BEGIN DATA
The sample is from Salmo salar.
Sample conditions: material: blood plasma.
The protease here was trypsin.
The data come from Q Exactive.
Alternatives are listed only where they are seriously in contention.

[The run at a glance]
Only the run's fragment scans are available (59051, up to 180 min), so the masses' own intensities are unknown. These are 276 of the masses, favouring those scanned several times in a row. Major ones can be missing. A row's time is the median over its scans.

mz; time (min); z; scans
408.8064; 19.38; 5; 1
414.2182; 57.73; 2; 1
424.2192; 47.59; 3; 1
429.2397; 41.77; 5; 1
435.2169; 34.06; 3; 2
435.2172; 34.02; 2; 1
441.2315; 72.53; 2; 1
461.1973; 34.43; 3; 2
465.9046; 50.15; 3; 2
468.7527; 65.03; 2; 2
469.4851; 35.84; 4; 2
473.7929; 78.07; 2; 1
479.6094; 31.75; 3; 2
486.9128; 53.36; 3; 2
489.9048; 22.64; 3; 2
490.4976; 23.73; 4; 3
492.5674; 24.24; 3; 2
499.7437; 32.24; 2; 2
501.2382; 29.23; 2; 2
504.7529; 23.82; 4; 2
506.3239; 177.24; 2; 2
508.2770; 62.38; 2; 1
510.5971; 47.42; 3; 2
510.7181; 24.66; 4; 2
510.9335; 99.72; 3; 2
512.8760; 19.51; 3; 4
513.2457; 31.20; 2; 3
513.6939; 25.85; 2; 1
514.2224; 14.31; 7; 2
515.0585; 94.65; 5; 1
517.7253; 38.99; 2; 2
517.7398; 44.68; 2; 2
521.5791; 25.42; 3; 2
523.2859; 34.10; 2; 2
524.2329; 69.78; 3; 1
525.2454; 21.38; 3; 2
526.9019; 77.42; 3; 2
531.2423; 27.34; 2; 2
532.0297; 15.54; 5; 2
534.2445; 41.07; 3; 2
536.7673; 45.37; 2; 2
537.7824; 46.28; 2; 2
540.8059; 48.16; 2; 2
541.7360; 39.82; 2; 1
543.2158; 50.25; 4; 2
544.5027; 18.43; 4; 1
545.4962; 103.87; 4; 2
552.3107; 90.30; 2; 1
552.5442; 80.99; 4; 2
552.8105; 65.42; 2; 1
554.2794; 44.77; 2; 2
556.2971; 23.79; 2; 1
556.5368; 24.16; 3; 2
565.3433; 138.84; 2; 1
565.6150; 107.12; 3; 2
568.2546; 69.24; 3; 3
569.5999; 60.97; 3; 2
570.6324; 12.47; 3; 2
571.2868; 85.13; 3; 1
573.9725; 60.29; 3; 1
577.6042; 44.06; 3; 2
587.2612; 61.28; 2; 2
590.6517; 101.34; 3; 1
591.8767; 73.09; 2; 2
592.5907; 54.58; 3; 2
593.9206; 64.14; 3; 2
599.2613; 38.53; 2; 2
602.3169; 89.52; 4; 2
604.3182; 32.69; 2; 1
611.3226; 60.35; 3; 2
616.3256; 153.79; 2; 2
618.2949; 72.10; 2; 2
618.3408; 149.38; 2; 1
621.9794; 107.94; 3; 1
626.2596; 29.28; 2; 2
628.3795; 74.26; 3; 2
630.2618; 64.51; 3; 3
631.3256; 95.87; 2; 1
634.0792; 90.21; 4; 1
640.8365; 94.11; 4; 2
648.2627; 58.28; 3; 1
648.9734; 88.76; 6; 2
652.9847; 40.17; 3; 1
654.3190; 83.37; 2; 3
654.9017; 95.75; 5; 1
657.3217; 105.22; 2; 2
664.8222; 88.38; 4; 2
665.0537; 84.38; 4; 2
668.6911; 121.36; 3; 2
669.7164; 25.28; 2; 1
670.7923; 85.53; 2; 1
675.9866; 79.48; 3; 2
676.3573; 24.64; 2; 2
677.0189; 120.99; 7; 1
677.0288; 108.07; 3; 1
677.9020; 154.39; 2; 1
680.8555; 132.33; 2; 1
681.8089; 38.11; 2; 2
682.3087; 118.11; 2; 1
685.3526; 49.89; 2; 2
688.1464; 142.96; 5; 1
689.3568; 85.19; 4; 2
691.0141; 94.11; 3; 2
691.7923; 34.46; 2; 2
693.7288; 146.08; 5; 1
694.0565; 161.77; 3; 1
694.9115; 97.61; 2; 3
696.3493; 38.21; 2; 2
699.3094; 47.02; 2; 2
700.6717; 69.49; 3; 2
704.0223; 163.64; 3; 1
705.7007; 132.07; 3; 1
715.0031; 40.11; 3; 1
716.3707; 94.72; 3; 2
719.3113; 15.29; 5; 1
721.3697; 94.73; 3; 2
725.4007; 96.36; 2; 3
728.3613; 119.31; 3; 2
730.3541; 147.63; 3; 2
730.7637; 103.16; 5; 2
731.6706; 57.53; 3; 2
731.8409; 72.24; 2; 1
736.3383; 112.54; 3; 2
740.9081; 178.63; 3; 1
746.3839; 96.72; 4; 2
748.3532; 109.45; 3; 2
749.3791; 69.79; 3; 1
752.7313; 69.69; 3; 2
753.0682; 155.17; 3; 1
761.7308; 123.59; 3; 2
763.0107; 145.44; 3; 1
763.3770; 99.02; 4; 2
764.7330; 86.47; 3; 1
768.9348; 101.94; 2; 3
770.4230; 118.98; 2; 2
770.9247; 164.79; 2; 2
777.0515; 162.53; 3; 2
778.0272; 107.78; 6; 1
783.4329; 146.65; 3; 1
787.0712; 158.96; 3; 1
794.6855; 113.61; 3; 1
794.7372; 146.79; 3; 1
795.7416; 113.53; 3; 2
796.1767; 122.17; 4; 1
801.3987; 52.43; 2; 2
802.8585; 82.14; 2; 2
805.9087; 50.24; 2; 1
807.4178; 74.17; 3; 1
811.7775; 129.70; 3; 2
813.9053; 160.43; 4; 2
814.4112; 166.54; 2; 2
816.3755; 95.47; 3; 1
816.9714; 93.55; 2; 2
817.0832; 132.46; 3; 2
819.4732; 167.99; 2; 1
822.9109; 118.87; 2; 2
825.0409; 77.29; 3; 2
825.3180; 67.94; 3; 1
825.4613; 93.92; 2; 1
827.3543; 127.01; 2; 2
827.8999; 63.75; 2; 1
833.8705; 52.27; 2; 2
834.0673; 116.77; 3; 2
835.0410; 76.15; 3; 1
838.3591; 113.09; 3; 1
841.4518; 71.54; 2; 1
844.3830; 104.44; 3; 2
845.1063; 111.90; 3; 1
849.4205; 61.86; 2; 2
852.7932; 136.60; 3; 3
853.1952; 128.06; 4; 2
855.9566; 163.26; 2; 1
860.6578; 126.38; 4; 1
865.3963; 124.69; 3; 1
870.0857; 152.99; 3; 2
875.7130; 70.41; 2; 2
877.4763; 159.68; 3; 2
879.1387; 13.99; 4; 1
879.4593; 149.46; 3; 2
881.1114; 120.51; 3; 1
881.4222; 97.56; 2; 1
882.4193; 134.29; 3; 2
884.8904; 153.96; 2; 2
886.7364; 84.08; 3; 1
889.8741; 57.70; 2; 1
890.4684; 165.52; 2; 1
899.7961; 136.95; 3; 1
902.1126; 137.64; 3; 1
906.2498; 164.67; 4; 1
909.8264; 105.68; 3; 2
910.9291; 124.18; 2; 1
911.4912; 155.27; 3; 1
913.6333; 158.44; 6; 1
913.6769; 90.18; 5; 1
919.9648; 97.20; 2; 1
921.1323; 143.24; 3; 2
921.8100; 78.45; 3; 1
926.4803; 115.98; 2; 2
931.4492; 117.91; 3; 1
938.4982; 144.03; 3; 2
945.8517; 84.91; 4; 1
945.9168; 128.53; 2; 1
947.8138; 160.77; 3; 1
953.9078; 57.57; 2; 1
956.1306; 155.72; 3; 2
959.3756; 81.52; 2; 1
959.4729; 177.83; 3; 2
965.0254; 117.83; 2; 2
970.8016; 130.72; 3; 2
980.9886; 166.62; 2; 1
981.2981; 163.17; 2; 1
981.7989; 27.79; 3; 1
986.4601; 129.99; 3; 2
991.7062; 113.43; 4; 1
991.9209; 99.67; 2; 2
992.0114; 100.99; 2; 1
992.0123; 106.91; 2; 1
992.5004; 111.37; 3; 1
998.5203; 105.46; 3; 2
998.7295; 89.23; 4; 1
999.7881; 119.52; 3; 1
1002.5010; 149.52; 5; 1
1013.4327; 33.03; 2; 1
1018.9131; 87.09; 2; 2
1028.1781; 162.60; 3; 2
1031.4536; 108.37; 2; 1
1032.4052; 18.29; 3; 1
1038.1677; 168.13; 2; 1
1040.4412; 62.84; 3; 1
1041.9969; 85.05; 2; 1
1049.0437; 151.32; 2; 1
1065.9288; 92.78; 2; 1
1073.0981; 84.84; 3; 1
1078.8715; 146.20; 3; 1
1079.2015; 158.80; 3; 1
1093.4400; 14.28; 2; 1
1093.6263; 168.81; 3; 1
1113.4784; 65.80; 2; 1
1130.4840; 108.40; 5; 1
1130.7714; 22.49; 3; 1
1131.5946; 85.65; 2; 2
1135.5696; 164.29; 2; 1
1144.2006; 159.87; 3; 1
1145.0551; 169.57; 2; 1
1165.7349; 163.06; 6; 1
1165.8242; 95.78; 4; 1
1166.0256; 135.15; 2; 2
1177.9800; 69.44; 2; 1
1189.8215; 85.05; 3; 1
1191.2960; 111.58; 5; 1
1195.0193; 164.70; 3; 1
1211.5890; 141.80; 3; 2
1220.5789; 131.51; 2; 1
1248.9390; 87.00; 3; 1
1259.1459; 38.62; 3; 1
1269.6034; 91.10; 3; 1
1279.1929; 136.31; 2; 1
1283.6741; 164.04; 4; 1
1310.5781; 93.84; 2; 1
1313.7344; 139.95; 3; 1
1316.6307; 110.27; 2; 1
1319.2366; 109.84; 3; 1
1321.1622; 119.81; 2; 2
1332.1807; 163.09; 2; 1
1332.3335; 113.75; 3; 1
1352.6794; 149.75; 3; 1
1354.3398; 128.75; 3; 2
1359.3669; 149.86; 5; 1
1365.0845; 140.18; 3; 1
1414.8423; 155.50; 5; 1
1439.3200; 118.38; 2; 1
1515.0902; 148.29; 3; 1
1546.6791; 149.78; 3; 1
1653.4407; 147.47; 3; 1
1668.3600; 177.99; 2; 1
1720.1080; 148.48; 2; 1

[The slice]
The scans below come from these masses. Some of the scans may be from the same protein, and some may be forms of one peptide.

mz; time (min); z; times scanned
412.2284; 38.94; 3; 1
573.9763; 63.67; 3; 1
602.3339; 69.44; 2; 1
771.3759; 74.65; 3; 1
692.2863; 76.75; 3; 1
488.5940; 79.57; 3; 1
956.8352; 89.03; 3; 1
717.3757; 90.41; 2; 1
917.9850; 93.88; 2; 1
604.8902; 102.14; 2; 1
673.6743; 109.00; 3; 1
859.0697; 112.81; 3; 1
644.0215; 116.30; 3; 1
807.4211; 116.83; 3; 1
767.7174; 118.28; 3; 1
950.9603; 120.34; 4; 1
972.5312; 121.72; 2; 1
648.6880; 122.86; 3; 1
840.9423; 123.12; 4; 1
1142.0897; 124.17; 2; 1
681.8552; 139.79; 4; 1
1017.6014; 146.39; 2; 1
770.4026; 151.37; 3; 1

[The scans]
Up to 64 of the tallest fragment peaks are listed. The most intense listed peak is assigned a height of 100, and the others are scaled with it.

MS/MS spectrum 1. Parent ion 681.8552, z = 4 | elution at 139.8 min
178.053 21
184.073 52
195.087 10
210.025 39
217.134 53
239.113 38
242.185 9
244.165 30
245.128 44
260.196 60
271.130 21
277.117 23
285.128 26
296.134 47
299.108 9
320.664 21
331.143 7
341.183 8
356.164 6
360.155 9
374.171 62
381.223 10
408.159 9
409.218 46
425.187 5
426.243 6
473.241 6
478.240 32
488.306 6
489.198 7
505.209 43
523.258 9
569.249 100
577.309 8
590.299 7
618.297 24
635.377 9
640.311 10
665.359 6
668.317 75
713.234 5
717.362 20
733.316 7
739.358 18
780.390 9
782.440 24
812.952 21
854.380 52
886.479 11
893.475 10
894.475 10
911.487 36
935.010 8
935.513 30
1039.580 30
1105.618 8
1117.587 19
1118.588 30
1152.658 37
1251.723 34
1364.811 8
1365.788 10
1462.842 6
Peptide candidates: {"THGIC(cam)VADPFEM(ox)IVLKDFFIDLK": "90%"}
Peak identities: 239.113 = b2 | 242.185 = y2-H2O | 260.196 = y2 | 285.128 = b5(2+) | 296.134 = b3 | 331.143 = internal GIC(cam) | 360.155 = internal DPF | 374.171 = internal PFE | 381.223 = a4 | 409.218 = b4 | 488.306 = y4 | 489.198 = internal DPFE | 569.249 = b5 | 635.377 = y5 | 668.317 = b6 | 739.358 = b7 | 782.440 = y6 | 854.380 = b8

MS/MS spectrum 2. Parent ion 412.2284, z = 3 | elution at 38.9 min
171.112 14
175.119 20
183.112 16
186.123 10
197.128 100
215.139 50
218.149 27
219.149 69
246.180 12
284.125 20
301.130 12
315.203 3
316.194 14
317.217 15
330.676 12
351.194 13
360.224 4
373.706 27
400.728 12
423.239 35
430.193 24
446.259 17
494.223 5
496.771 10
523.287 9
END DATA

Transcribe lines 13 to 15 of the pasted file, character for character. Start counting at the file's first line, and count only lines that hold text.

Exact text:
435.2169; 34.06; 3; 2
435.2172; 34.02; 2; 1
441.2315; 72.53; 2; 1